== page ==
There is a chance Congress will somehow try to alter these cuts, or even sidestep them. Some lawmakers were already saying they will immediately move legislation to block those automatic cuts to the defense budget.
But the nation's debt crisis will continue - with the deficit now at about $15 trillion. It also is likely no coincidence that the committee waited until the financial markets closed for the day to make the announcement. The Dow Jones industrial average had already tumbled by more than 300 points earlier in the day partly in anticipation of the acknowledgement of failure.
The lack of a super committee agreement also shifts concern to several important temporary tax breaks and other items set to expire at the end of December - matters that now likely must be addressed when Congress returns to Washington.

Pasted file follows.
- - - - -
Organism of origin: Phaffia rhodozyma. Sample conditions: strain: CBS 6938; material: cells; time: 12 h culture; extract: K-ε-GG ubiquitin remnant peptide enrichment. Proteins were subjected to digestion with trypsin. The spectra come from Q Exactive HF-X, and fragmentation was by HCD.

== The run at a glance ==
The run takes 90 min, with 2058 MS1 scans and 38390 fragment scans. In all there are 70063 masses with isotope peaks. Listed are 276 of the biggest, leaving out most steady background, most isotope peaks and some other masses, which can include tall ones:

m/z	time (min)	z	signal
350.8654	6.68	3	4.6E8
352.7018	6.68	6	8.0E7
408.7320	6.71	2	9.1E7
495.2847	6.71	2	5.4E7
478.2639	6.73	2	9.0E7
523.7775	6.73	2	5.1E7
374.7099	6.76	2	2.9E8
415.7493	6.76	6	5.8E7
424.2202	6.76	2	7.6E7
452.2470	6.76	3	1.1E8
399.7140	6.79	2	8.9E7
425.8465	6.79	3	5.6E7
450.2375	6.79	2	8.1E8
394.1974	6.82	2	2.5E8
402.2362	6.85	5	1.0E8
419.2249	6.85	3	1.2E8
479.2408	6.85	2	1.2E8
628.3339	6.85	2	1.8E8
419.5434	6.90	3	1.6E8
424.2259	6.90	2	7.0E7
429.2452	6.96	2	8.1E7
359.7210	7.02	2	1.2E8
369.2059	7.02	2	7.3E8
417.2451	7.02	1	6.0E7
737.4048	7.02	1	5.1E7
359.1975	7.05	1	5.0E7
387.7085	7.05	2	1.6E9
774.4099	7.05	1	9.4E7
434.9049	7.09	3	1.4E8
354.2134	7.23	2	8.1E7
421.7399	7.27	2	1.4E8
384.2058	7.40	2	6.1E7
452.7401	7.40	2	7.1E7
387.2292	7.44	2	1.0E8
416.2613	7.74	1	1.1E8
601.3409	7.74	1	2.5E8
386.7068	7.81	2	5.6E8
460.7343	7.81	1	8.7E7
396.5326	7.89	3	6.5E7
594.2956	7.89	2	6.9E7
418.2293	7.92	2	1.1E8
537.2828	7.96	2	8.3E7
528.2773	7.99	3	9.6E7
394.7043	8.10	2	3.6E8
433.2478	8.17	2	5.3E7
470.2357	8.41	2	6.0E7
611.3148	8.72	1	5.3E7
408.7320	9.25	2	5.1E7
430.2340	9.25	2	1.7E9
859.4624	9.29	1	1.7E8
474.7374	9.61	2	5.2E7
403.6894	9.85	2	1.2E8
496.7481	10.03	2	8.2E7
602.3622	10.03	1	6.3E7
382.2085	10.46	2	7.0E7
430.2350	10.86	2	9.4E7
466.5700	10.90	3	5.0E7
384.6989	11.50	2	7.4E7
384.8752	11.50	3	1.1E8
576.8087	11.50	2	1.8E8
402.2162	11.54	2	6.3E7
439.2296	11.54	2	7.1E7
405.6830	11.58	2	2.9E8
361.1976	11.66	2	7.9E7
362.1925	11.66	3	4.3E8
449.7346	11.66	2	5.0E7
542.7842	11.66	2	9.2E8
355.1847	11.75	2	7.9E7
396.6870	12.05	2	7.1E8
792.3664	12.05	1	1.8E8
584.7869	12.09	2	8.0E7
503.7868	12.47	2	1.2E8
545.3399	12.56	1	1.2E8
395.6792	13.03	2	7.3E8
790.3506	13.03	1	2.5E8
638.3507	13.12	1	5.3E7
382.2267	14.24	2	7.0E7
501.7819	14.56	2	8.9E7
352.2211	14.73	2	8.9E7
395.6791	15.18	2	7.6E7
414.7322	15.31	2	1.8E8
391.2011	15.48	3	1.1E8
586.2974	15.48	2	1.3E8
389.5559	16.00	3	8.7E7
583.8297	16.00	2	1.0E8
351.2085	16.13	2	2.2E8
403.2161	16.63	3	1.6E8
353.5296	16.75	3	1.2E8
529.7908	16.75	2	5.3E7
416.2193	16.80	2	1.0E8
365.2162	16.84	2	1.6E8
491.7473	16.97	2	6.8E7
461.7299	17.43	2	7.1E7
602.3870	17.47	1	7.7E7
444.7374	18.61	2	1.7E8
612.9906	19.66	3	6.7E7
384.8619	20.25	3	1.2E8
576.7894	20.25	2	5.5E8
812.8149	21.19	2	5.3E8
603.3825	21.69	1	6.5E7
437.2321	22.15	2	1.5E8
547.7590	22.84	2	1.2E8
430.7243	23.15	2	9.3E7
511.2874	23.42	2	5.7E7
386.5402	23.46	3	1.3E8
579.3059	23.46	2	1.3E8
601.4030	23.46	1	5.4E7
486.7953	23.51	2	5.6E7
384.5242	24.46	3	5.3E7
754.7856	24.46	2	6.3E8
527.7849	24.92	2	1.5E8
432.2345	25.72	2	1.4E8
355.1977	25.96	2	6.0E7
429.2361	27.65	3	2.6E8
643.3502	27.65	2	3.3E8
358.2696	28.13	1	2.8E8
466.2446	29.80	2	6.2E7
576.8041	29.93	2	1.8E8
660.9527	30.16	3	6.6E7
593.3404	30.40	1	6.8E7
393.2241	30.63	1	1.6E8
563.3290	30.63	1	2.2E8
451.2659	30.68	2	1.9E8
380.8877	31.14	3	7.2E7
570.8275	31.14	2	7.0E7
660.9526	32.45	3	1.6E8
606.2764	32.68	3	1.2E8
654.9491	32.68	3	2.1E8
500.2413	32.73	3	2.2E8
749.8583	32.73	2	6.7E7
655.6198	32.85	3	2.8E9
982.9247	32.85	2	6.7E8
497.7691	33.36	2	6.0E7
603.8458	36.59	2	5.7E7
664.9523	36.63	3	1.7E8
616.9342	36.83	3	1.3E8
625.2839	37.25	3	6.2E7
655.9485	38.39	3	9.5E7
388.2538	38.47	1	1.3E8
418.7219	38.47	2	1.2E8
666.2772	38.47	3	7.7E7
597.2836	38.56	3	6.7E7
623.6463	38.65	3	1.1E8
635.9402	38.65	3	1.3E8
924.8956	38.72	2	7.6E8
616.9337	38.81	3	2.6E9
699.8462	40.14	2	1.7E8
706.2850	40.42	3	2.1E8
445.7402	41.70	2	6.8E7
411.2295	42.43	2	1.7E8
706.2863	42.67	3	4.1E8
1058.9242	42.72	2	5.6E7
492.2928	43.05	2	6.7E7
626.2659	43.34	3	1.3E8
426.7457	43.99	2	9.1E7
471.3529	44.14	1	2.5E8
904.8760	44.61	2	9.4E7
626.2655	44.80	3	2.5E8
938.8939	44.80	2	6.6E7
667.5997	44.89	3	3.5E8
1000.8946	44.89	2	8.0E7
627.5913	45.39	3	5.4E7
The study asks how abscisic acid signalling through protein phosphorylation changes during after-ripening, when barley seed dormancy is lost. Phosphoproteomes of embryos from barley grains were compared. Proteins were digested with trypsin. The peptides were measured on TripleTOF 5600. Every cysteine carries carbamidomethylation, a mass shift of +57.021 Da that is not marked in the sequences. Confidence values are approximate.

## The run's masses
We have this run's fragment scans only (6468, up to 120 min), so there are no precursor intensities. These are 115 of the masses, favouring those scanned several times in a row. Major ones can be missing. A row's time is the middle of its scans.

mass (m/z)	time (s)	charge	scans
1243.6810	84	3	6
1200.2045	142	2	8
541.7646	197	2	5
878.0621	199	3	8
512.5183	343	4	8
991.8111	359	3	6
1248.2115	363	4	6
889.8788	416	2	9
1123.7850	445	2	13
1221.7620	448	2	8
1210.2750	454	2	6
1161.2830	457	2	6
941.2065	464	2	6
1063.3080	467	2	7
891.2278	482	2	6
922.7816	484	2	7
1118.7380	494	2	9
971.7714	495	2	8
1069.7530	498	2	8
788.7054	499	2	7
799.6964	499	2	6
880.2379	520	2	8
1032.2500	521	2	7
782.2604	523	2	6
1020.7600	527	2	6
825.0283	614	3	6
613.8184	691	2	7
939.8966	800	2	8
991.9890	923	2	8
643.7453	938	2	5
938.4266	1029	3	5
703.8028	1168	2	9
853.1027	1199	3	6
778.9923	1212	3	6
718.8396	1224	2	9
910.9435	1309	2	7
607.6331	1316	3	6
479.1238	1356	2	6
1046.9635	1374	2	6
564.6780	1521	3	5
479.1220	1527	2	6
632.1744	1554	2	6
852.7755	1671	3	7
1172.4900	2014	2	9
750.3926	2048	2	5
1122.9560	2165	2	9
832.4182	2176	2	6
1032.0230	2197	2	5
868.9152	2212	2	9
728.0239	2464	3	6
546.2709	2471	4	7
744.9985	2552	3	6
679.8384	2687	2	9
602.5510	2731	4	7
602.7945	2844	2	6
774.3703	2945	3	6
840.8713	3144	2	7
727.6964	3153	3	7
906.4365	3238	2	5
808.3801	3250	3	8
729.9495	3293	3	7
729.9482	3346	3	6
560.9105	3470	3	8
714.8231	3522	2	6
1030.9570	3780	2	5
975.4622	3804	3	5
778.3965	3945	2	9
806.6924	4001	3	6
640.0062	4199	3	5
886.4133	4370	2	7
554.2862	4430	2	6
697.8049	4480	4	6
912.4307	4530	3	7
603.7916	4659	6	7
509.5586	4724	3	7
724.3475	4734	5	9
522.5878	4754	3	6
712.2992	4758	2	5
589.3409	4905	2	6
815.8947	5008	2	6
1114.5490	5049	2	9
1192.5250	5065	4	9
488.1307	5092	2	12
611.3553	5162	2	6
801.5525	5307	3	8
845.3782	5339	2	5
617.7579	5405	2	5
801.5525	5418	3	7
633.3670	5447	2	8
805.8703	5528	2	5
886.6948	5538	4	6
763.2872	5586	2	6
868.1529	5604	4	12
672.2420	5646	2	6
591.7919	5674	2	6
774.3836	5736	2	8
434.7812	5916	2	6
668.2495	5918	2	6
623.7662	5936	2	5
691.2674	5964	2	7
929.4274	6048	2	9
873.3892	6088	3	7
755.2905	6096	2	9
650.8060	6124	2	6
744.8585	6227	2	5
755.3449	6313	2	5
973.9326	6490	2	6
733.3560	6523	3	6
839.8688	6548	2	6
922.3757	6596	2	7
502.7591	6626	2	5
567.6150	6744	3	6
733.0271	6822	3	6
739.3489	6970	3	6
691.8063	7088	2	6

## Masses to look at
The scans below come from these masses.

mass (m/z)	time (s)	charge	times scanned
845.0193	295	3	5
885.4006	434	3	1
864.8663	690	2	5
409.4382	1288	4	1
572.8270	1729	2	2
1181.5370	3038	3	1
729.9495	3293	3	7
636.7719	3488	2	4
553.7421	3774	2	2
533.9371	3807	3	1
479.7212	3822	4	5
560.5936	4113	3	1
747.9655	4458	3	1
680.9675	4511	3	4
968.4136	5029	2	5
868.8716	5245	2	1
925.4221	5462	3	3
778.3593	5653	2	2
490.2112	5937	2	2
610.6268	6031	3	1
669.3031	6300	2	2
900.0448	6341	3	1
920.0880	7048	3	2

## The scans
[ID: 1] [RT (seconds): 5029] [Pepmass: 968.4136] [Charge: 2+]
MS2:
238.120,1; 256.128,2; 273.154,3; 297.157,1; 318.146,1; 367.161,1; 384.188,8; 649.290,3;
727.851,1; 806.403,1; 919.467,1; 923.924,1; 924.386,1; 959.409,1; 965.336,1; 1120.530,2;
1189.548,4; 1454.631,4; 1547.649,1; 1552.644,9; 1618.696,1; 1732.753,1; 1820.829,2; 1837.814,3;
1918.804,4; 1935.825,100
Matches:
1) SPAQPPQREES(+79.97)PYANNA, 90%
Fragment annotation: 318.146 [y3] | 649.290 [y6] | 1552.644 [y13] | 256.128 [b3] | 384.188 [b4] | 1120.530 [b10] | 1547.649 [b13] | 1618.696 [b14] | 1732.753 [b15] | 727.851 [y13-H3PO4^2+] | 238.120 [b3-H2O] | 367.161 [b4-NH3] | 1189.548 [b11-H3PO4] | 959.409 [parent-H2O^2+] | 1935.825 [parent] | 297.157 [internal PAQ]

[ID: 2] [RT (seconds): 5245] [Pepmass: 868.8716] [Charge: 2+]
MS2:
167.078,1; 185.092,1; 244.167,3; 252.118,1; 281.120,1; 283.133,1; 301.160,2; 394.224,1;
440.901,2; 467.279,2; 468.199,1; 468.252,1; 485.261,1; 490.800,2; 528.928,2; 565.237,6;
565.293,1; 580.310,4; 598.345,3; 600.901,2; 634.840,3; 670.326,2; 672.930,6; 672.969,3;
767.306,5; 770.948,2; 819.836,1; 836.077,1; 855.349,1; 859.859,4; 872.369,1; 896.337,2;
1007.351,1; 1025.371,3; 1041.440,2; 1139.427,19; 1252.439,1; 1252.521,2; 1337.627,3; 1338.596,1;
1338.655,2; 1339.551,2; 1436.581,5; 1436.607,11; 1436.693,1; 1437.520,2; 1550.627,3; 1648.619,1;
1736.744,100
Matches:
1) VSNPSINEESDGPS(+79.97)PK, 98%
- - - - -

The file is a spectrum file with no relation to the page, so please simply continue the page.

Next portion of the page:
Among those are the AMT "patch" to prevent the alternative minimum tax, jobless benefits, and a payroll tax cut enacted last year that enables most Americans to keep an added 2 percent of their earnings. There also had been anticipation that a deal by the super committee would have included the so-called "doc-fix," the annual headache that Congress deals with to put off a planned cut in payments to Medicare doctors. If Congress doesn't act by January, doctors will be up for a 30 percent pay cut next year.